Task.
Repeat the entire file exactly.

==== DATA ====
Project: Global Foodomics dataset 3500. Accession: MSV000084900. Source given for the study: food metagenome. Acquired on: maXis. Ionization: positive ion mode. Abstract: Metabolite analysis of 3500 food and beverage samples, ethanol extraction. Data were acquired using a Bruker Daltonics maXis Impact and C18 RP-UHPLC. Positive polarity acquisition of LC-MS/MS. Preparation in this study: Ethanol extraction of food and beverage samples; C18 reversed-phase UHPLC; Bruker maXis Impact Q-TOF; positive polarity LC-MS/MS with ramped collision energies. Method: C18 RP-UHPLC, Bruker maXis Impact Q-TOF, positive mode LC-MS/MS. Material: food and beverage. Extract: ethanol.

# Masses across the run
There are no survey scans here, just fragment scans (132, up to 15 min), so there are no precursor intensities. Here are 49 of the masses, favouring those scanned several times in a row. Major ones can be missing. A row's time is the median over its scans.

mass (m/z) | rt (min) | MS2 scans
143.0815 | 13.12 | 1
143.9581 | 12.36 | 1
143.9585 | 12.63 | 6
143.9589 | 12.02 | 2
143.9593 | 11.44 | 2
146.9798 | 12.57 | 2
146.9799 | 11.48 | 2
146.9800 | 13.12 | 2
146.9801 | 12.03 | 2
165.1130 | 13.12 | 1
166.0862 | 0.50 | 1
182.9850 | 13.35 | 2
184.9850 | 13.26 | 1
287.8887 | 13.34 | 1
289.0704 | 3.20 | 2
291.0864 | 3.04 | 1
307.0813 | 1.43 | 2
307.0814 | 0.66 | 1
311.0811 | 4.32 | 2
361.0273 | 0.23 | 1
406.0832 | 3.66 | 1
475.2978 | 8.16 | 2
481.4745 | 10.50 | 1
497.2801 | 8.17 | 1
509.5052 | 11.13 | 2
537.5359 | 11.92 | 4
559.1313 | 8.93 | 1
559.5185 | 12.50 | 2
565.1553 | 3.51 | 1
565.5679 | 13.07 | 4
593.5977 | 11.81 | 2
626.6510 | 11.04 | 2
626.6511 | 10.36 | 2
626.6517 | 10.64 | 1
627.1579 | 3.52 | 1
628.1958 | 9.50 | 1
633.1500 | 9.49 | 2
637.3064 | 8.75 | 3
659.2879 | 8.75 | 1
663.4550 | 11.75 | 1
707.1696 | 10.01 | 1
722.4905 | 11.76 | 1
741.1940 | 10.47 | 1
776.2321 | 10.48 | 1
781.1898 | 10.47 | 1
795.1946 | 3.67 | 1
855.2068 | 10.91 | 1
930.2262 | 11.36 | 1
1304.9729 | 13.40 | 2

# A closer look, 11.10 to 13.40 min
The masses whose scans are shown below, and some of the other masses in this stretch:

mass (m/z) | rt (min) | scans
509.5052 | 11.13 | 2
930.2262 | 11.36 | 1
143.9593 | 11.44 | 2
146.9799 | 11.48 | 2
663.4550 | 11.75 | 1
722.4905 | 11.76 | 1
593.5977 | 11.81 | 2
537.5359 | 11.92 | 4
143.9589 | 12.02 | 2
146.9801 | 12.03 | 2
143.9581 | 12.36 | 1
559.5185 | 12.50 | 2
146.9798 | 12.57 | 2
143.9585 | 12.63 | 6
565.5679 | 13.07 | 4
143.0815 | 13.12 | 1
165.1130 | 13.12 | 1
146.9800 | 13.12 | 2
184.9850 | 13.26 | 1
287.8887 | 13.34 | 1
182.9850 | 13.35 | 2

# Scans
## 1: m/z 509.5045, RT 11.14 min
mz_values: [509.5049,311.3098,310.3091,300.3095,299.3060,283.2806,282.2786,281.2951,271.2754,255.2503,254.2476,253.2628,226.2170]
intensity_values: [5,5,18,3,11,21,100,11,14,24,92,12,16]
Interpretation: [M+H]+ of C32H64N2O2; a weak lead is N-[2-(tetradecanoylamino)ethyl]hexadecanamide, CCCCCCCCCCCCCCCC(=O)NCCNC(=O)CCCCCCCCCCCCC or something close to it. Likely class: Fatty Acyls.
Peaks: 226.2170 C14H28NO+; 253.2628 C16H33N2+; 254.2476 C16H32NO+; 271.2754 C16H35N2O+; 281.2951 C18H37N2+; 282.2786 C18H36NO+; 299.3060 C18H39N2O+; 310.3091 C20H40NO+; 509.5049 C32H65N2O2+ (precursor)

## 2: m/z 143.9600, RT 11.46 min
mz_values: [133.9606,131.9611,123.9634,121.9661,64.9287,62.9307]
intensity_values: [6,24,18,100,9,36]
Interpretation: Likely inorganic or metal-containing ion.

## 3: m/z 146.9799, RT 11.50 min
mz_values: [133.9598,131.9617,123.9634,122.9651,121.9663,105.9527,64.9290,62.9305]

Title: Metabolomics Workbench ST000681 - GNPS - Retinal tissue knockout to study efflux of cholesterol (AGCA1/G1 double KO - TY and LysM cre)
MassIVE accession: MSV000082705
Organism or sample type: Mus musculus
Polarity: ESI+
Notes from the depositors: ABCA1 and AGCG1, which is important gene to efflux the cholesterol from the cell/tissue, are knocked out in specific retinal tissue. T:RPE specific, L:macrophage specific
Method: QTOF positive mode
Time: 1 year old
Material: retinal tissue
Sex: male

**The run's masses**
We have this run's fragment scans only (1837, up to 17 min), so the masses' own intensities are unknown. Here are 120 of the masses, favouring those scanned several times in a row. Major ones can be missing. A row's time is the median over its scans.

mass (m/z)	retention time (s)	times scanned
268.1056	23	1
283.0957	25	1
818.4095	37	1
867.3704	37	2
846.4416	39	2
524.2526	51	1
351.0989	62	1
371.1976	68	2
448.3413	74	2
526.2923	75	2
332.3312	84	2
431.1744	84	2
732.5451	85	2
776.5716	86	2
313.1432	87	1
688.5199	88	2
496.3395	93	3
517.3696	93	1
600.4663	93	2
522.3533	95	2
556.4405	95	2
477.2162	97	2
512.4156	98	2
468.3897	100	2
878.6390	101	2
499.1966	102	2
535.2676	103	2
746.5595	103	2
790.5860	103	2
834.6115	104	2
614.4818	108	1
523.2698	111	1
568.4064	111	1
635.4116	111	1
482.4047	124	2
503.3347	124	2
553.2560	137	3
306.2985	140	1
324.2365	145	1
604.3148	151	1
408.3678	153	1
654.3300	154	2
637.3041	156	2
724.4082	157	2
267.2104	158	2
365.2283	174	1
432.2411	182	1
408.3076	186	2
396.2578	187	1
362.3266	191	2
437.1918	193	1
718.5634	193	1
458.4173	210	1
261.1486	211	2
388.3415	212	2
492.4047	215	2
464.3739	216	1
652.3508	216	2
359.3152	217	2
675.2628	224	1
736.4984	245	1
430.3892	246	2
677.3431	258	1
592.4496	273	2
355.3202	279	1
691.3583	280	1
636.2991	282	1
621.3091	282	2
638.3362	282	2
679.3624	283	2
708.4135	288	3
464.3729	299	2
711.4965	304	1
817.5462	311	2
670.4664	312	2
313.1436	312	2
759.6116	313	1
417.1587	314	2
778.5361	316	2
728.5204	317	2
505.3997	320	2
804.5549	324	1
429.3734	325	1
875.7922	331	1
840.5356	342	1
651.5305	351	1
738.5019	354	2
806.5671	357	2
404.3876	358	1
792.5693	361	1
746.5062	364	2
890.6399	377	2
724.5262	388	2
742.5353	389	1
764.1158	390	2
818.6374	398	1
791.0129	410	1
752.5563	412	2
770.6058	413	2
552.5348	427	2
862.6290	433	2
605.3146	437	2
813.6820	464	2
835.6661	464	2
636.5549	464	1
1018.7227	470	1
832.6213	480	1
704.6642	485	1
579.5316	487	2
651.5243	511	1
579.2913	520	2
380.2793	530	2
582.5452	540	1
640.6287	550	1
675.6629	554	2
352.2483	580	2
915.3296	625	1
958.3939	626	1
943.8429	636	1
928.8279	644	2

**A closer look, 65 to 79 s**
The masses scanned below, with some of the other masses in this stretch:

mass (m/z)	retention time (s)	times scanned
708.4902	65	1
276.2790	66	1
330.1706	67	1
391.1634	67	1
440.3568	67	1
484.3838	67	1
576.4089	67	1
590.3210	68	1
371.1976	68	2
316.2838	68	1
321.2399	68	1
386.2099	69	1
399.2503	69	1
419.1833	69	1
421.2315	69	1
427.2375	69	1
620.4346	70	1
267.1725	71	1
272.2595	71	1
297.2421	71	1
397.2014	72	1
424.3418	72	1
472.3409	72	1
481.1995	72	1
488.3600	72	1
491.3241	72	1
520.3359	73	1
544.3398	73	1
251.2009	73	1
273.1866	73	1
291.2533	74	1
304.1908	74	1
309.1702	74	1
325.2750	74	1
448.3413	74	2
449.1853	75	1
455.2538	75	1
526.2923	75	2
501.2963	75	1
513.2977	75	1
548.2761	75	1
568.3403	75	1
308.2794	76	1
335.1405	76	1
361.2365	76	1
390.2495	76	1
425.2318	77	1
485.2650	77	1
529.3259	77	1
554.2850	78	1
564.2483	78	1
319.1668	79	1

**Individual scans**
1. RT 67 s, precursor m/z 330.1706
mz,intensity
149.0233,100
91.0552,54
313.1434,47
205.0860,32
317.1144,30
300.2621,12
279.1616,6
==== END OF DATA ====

Project: Global Foodomics dataset 3500. Accession: MSV000084900. Source given for the study: food metagenome. Acquired on: maXis. Ionization: positive ion mode. Abstract: Metabolite analysis of 3500 food and beverage samples, ethanol extraction. Data were acquired using a Bruker Daltonics maXis Impact and C18 RP-UHPLC. Positive polarity acquisition of LC-MS/MS. Preparation in this study: Ethanol extraction of food and beverage samples; C18 reversed-phase UHPLC; Bruker maXis Impact Q-TOF; positive polarity LC-MS/MS with ramped collision energies. Method: C18 RP-UHPLC, Bruker maXis Impact Q-TOF, positive mode LC-MS/MS. Material: food and beverage. Extract: ethanol.

# Masses across the run
There are no survey scans here, just fragment scans (132, up to 15 min), so there are no precursor intensities. Here are 49 of the masses, favouring those scanned several times in a row. Major ones can be missing. A row's time is the median over its scans.

mass (m/z) | rt (min) | MS2 scans
143.0815 | 13.12 | 1
143.9581 | 12.36 | 1
143.9585 | 12.63 | 6
143.9589 | 12.02 | 2
143.9593 | 11.44 | 2
146.9798 | 12.57 | 2
146.9799 | 11.48 | 2
146.9800 | 13.12 | 2
146.9801 | 12.03 | 2
165.1130 | 13.12 | 1
166.0862 | 0.50 | 1
182.9850 | 13.35 | 2
184.9850 | 13.26 | 1
287.8887 | 13.34 | 1
289.0704 | 3.20 | 2
291.0864 | 3.04 | 1
307.0813 | 1.43 | 2
307.0814 | 0.66 | 1
311.0811 | 4.32 | 2
361.0273 | 0.23 | 1
406.0832 | 3.66 | 1
475.2978 | 8.16 | 2
481.4745 | 10.50 | 1
497.2801 | 8.17 | 1
509.5052 | 11.13 | 2
537.5359 | 11.92 | 4
559.1313 | 8.93 | 1
559.5185 | 12.50 | 2
565.1553 | 3.51 | 1
565.5679 | 13.07 | 4
593.5977 | 11.81 | 2
626.6510 | 11.04 | 2
626.6511 | 10.36 | 2
626.6517 | 10.64 | 1
627.1579 | 3.52 | 1
628.1958 | 9.50 | 1
633.1500 | 9.49 | 2
637.3064 | 8.75 | 3
659.2879 | 8.75 | 1
663.4550 | 11.75 | 1
707.1696 | 10.01 | 1
722.4905 | 11.76 | 1
741.1940 | 10.47 | 1
776.2321 | 10.48 | 1
781.1898 | 10.47 | 1
795.1946 | 3.67 | 1
855.2068 | 10.91 | 1
930.2262 | 11.36 | 1
1304.9729 | 13.40 | 2

# A closer look, 11.10 to 13.40 min
The masses whose scans are shown below, and some of the other masses in this stretch:

mass (m/z) | rt (min) | scans
509.5052 | 11.13 | 2
930.2262 | 11.36 | 1
143.9593 | 11.44 | 2
146.9799 | 11.48 | 2
663.4550 | 11.75 | 1
722.4905 | 11.76 | 1
593.5977 | 11.81 | 2
537.5359 | 11.92 | 4
143.9589 | 12.02 | 2
146.9801 | 12.03 | 2
143.9581 | 12.36 | 1
559.5185 | 12.50 | 2
146.9798 | 12.57 | 2
143.9585 | 12.63 | 6
565.5679 | 13.07 | 4
143.0815 | 13.12 | 1
165.1130 | 13.12 | 1
146.9800 | 13.12 | 2
184.9850 | 13.26 | 1
287.8887 | 13.34 | 1
182.9850 | 13.35 | 2

# Scans
## 1: m/z 509.5045, RT 11.14 min
mz_values: [509.5049,311.3098,310.3091,300.3095,299.3060,283.2806,282.2786,281.2951,271.2754,255.2503,254.2476,253.2628,226.2170]
intensity_values: [5,5,18,3,11,21,100,11,14,24,92,12,16]
Interpretation: [M+H]+ of C32H64N2O2; a weak lead is N-[2-(tetradecanoylamino)ethyl]hexadecanamide, CCCCCCCCCCCCCCCC(=O)NCCNC(=O)CCCCCCCCCCCCC or something close to it. Likely class: Fatty Acyls.
Peaks: 226.2170 C14H28NO+; 253.2628 C16H33N2+; 254.2476 C16H32NO+; 271.2754 C16H35N2O+; 281.2951 C18H37N2+; 282.2786 C18H36NO+; 299.3060 C18H39N2O+; 310.3091 C20H40NO+; 509.5049 C32H65N2O2+ (precursor)

## 2: m/z 143.9600, RT 11.46 min
mz_values: [133.9606,131.9611,123.9634,121.9661,64.9287,62.9307]
intensity_values: [6,24,18,100,9,36]
Interpretation: Likely inorganic or metal-containing ion.

## 3: m/z 146.9799, RT 11.50 min
mz_values: [133.9598,131.9617,123.9634,122.9651,121.9663,105.9527,64.9290,62.9305]

Title: Metabolomics Workbench ST000681 - GNPS - Retinal tissue knockout to study efflux of cholesterol (AGCA1/G1 double KO - TY and LysM cre)
MassIVE accession: MSV000082705
Organism or sample type: Mus musculus
Polarity: ESI+
Notes from the depositors: ABCA1 and AGCG1, which is important gene to efflux the cholesterol from the cell/tissue, are knocked out in specific retinal tissue. T:RPE specific, L:macrophage specific
Method: QTOF positive mode
Time: 1 year old
Material: retinal tissue
Sex: male

**The run's masses**
We have this run's fragment scans only (1837, up to 17 min), so the masses' own intensities are unknown. Here are 120 of the masses, favouring those scanned several times in a row. Major ones can be missing. A row's time is the median over its scans.

mass (m/z)	retention time (s)	times scanned
268.1056	23	1
283.0957	25	1
818.4095	37	1
867.3704	37	2
846.4416	39	2
524.2526	51	1
351.0989	62	1
371.1976	68	2
448.3413	74	2
526.2923	75	2
332.3312	84	2
431.1744	84	2
732.5451	85	2
776.5716	86	2
313.1432	87	1
688.5199	88	2
496.3395	93	3
517.3696	93	1
600.4663	93	2
522.3533	95	2
556.4405	95	2
477.2162	97	2
512.4156	98	2
468.3897	100	2
878.6390	101	2
499.1966	102	2
535.2676	103	2
746.5595	103	2
790.5860	103	2
834.6115	104	2
614.4818	108	1
523.2698	111	1
568.4064	111	1
635.4116	111	1
482.4047	124	2
503.3347	124	2
553.2560	137	3
306.2985	140	1
324.2365	145	1
604.3148	151	1
408.3678	153	1
654.3300	154	2
637.3041	156	2
724.4082	157	2
267.2104	158	2
365.2283	174	1
432.2411	182	1
408.3076	186	2
396.2578	187	1
362.3266	191	2
437.1918	193	1
718.5634	193	1
458.4173	210	1
261.1486	211	2
388.3415	212	2
492.4047	215	2
464.3739	216	1
652.3508	216	2
359.3152	217	2
675.2628	224	1
736.4984	245	1
430.3892	246	2
677.3431	258	1
592.4496	273	2
355.3202	279	1
691.3583	280	1
636.2991	282	1
621.3091	282	2
638.3362	282	2
679.3624	283	2
708.4135	288	3
464.3729	299	2
711.4965	304	1
817.5462	311	2
670.4664	312	2
313.1436	312	2
759.6116	313	1
417.1587	314	2
778.5361	316	2
728.5204	317	2
505.3997	320	2
804.5549	324	1
429.3734	325	1
875.7922	331	1
840.5356	342	1
651.5305	351	1
738.5019	354	2
806.5671	357	2
404.3876	358	1
792.5693	361	1
746.5062	364	2
890.6399	377	2
724.5262	388	2
742.5353	389	1
764.1158	390	2
818.6374	398	1
791.0129	410	1
752.5563	412	2
770.6058	413	2
552.5348	427	2
862.6290	433	2
605.3146	437	2
813.6820	464	2
835.6661	464	2
636.5549	464	1
1018.7227	470	1
832.6213	480	1
704.6642	485	1
579.5316	487	2
651.5243	511	1
579.2913	520	2
380.2793	530	2
582.5452	540	1
640.6287	550	1
675.6629	554	2
352.2483	580	2
915.3296	625	1
958.3939	626	1
943.8429	636	1
928.8279	644	2

**A closer look, 65 to 79 s**
The masses scanned below, with some of the other masses in this stretch:

mass (m/z)	retention time (s)	times scanned
708.4902	65	1
276.2790	66	1
330.1706	67	1
391.1634	67	1
440.3568	67	1
484.3838	67	1
576.4089	67	1
590.3210	68	1
371.1976	68	2
316.2838	68	1
321.2399	68	1
386.2099	69	1
399.2503	69	1
419.1833	69	1
421.2315	69	1
427.2375	69	1
620.4346	70	1
267.1725	71	1
272.2595	71	1
297.2421	71	1
397.2014	72	1
424.3418	72	1
472.3409	72	1
481.1995	72	1
488.3600	72	1
491.3241	72	1
520.3359	73	1
544.3398	73	1
251.2009	73	1
273.1866	73	1
291.2533	74	1
304.1908	74	1
309.1702	74	1
325.2750	74	1
448.3413	74	2
449.1853	75	1
455.2538	75	1
526.2923	75	2
501.2963	75	1
513.2977	75	1
548.2761	75	1
568.3403	75	1
308.2794	76	1
335.1405	76	1
361.2365	76	1
390.2495	76	1
425.2318	77	1
485.2650	77	1
529.3259	77	1
554.2850	78	1
564.2483	78	1
319.1668	79	1

**Individual scans**
1. RT 67 s, precursor m/z 330.1706
mz,intensity
149.0233,100
91.0552,54
313.1434,47
205.0860,32
317.1144,30
300.2621,12
279.1616,6